Wednesday, October 31, 2007

I Don't Have Enough Faith to be an Atheist!

This fall, our Adult Education class at church has studied Lee Strobel's book, The Case for Faith. Strobel wrote this volume to present Christian doctrines and beliefs that are often stumbling blocks for moderns. I chose this book because I thought that it presented a good alternative to the spate of books written by atheists that have been published recently.

I must confess that I've never really understood atheism. Perhaps it's because I've always been a Christian that the issues which drive people from faith to anti-faith have never been compelling to me. In fact, I've always harbored a radical theory about atheism, a theory that probably would be called intolerant and insensitive by many. I also have no proof for my theory; hence, it may simply be a reflection of my own intellectual bigotry. However, if that be the case, rest assured that I will amend my thinking as soon as I am presented verifiable evidence to the contrary.

Having said all of that, here's the theory, one that I have never shared publicly until now: I believe that most people who claim to be atheists do so because they are engaged in a behavior or behaviors that they know to be sinful and they have no desire to change. In our culture today, most of those behaviors center around the vice of lust, but any of the cardinal vices will do just as well. Okay, I've said it. Call me a bigot if you want, but please, please prove to me the error of my ways.

The atheist, having denied the authority of God, usually in the moral sphere, then has to engage in ever more strange beliefs in order to justify their idea that there is nothing in which to believe. This leads to some pretty unusual and convoluted lines of thought. To my way of thinking, no atheistic theory strains credulity as much as the theory of Darwinian evolution. This theory, which has more twists that a pretzel, has been around for about a century and it has permeated every aspect of our educational system even though the evidence to support it is skimpy at best. A lot of people might debate whether Christianity and evolution are compatible citing Darwin’s own opinion that there was no inherent conflict. However, letters published years after Darwin’s death have revealed that his hope in developing this theory was to eliminate the necessity for God in the creation of the world. That’s a pretty godless position and so I think it’s safe to say that evolution is an atheistic theory from its very origin.

Some Christians, either lacking knowledge of evolution theory or unwilling to be seen as naïve at cocktail parties, frequently attempt to synthesize evolutionary theory with Christianity, a wholly unsatisfactory mix of two absolutely incompatible theories. Acerbic political commentator Ann Coulter puts it well:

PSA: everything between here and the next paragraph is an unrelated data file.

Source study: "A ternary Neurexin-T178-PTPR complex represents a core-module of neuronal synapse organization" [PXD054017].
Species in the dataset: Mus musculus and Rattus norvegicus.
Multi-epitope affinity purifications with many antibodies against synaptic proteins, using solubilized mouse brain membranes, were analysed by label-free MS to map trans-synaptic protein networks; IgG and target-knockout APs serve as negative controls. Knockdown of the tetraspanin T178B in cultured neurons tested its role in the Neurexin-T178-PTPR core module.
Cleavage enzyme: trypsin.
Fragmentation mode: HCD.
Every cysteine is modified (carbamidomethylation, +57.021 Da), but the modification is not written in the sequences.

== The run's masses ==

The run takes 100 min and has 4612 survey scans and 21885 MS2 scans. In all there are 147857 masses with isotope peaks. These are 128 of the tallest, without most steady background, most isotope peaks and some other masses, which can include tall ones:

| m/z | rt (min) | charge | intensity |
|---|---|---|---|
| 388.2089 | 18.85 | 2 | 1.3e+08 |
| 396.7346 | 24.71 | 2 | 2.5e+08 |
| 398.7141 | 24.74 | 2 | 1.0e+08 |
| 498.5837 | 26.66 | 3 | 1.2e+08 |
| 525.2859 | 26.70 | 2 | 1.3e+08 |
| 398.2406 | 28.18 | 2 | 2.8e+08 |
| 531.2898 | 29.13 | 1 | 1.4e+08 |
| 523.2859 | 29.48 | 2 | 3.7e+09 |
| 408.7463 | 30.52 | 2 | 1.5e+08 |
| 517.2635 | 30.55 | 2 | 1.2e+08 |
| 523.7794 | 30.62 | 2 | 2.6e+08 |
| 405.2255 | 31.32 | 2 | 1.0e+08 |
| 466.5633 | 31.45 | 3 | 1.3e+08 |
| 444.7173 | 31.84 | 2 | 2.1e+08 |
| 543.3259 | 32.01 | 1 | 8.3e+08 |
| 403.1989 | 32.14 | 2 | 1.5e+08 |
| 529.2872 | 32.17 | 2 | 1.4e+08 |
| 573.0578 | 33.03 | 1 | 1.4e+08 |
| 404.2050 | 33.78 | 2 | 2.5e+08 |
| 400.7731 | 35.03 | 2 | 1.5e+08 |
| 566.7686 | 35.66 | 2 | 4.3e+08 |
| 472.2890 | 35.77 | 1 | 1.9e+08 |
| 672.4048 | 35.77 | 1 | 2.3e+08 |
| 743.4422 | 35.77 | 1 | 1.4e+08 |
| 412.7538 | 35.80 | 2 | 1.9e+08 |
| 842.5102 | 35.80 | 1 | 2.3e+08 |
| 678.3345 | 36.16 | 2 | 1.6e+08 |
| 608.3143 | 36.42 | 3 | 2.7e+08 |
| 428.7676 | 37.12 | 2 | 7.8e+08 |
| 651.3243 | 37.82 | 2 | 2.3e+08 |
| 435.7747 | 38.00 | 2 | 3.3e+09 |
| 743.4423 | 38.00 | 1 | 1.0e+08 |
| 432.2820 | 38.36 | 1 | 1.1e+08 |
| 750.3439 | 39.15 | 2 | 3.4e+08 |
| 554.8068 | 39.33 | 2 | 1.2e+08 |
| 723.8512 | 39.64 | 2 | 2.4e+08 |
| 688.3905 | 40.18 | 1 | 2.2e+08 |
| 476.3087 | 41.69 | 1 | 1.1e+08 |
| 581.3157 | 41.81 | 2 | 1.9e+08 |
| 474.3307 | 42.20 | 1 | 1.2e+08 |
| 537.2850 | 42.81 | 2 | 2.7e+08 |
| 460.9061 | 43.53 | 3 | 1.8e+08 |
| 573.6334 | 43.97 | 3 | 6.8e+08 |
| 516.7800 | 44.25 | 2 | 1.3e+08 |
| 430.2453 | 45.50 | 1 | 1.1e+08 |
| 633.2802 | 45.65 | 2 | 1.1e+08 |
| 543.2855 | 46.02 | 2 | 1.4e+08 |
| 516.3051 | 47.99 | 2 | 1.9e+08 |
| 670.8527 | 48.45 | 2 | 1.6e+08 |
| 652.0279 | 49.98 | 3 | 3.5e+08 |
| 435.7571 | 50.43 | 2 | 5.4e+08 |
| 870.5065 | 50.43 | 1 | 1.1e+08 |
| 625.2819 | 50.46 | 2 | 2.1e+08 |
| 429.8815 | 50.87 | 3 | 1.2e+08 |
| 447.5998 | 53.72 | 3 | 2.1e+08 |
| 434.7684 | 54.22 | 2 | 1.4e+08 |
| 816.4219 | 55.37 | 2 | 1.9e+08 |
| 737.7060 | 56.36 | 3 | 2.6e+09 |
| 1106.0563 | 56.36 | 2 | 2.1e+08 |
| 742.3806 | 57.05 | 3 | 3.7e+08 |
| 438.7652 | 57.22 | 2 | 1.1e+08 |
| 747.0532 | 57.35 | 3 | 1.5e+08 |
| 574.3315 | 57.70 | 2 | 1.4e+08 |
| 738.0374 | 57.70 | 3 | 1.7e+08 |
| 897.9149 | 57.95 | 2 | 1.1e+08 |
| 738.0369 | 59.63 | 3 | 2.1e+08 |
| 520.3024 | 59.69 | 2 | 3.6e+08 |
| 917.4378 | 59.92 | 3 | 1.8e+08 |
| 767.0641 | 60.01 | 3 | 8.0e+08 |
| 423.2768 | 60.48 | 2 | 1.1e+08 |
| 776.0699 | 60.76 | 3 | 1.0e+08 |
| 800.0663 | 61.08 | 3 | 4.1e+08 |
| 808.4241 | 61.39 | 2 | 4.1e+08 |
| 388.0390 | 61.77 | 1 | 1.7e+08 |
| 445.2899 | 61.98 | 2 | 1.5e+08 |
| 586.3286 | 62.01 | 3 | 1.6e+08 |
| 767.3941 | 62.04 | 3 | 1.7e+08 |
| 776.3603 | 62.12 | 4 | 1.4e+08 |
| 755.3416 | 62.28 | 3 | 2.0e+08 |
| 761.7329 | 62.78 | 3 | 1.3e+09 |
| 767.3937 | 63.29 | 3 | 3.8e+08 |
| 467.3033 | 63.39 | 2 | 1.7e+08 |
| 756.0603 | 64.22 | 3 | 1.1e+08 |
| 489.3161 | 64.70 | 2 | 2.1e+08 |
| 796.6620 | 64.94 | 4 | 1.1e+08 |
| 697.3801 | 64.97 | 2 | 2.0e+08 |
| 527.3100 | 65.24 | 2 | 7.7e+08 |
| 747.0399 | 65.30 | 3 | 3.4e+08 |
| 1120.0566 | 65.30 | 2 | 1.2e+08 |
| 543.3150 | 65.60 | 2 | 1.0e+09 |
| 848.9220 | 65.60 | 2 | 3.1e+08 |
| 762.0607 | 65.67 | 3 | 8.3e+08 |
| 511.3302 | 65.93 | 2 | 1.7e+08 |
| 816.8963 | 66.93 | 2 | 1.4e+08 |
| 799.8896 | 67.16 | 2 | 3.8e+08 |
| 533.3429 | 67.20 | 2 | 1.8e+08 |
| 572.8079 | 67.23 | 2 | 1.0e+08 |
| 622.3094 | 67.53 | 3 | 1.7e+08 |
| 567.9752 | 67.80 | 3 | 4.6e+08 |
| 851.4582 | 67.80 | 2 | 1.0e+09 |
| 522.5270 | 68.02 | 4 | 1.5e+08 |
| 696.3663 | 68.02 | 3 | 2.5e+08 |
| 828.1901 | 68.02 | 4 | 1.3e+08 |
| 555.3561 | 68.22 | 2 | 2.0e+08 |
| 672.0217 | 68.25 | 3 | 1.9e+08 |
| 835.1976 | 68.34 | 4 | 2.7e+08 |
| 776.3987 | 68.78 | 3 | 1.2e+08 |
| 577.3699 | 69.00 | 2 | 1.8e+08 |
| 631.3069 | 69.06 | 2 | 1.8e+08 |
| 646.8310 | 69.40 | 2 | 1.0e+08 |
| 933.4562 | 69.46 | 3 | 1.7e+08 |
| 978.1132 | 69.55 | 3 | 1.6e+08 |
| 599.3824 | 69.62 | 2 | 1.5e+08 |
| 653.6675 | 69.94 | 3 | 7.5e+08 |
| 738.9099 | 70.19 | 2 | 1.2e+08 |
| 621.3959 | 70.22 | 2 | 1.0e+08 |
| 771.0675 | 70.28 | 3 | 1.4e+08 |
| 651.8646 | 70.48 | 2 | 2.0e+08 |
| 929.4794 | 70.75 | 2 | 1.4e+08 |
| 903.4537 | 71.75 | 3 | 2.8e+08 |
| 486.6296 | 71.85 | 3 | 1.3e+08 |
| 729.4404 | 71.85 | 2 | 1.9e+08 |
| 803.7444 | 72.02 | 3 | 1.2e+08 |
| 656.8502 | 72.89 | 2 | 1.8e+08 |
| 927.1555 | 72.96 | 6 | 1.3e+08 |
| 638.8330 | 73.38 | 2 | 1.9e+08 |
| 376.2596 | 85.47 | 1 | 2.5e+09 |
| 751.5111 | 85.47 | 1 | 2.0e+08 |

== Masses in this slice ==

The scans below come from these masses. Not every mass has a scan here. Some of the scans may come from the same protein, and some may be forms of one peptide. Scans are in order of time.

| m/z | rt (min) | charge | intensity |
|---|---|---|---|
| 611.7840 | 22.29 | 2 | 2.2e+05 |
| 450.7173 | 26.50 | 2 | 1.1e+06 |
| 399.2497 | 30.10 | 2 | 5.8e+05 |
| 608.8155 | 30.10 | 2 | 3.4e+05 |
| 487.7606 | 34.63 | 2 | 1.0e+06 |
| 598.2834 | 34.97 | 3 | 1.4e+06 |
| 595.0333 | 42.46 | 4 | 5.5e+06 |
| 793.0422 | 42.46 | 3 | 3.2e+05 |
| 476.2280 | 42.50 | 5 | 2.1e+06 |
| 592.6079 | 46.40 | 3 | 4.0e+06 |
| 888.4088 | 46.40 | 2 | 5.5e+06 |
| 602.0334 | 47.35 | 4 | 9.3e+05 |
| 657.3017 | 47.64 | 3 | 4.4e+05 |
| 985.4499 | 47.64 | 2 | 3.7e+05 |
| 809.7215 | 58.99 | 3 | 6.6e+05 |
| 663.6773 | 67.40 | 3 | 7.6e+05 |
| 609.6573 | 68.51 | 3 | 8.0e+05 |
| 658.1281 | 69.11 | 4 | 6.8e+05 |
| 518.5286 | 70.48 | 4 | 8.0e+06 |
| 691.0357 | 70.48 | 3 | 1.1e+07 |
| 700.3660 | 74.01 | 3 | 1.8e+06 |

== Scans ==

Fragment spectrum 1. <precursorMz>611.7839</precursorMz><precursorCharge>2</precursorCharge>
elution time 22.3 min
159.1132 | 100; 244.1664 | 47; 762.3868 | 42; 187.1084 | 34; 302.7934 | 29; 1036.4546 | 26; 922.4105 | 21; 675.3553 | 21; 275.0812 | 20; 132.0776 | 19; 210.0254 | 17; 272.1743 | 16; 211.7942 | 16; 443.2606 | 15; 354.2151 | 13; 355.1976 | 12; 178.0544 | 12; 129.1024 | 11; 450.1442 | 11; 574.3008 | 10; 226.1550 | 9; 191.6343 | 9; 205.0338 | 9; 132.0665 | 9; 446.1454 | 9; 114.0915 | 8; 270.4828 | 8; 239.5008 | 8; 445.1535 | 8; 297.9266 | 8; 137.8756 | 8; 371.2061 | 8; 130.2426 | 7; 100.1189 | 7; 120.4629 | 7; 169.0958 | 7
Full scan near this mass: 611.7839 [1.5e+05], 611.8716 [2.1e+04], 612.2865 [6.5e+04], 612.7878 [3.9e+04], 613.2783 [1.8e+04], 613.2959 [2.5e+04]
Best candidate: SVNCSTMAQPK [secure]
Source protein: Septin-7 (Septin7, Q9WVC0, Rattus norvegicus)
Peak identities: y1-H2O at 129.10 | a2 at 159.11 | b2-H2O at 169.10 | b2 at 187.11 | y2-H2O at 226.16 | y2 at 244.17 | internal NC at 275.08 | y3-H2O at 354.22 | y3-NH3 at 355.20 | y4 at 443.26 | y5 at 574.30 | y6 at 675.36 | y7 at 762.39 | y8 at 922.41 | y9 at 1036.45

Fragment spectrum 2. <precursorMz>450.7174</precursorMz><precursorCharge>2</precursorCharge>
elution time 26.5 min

“No matter what argument you make against evolution, the response is Well, you know it’s possible to believe in evolution and believe in God. Yes, and it’s possible to believe in Spiderman and believe in God, but that doesn’t prove that Spiderman is true.”

Before proceeding, we need to define ever so briefly just what it is we’re talking about when we talk about evolution. Evolution has generally been taught in a couple of ways. There is microevolution which is the theory that over time changes occur within species to help them adapt to their environment. There is a pretty good base evidence to support the notion of microevolution.

Then there is macroevolution which says, in a nutshell, that higher forms of life have evolved over billions and billions of years (to quote the late atheist scientist Carl Sagan) from simpler forms of life, originally single cell organisms. These single cell organisms existed in the primordial stuff of this world and have gradually developed into every form of life that we have today. Let me give you an example of this from my daughter's third grade public school textbook that will help demonstrate the process.

This textbook showed a neat, glossy, three-colored diagram of a single cell, which led to something like a tadpole, which later developed into something that looked like a frog. Later, the frog's nose lengthened and a tail grew, for reasons that have never been clear, and the frog became something that looked like an alligator. Then the alligator apparently decided that it needed to be on land more in order to survive, and so it started walking on earth. But alligators get cold, so it decided that it needed fur. After the fur, it realized that its tail was not as necessary as it used to be, so the tail shortened, along with the nose. Then it needed longer legs in order to run. And then after the Sagan interval (billions and billions of years), it became a dog. (I affectionately call this The Reverse 'Poor Old Lady She Swallowed a Fly' Theory. In fairness, I will also grant that this description is grossly over-simplified.) So life in all of its complexity has emerged totally from this one source, the single cell existing in the swamp of primitive earth, what author Frank Peretti calls, “From Goo to You by way of the Zoo!”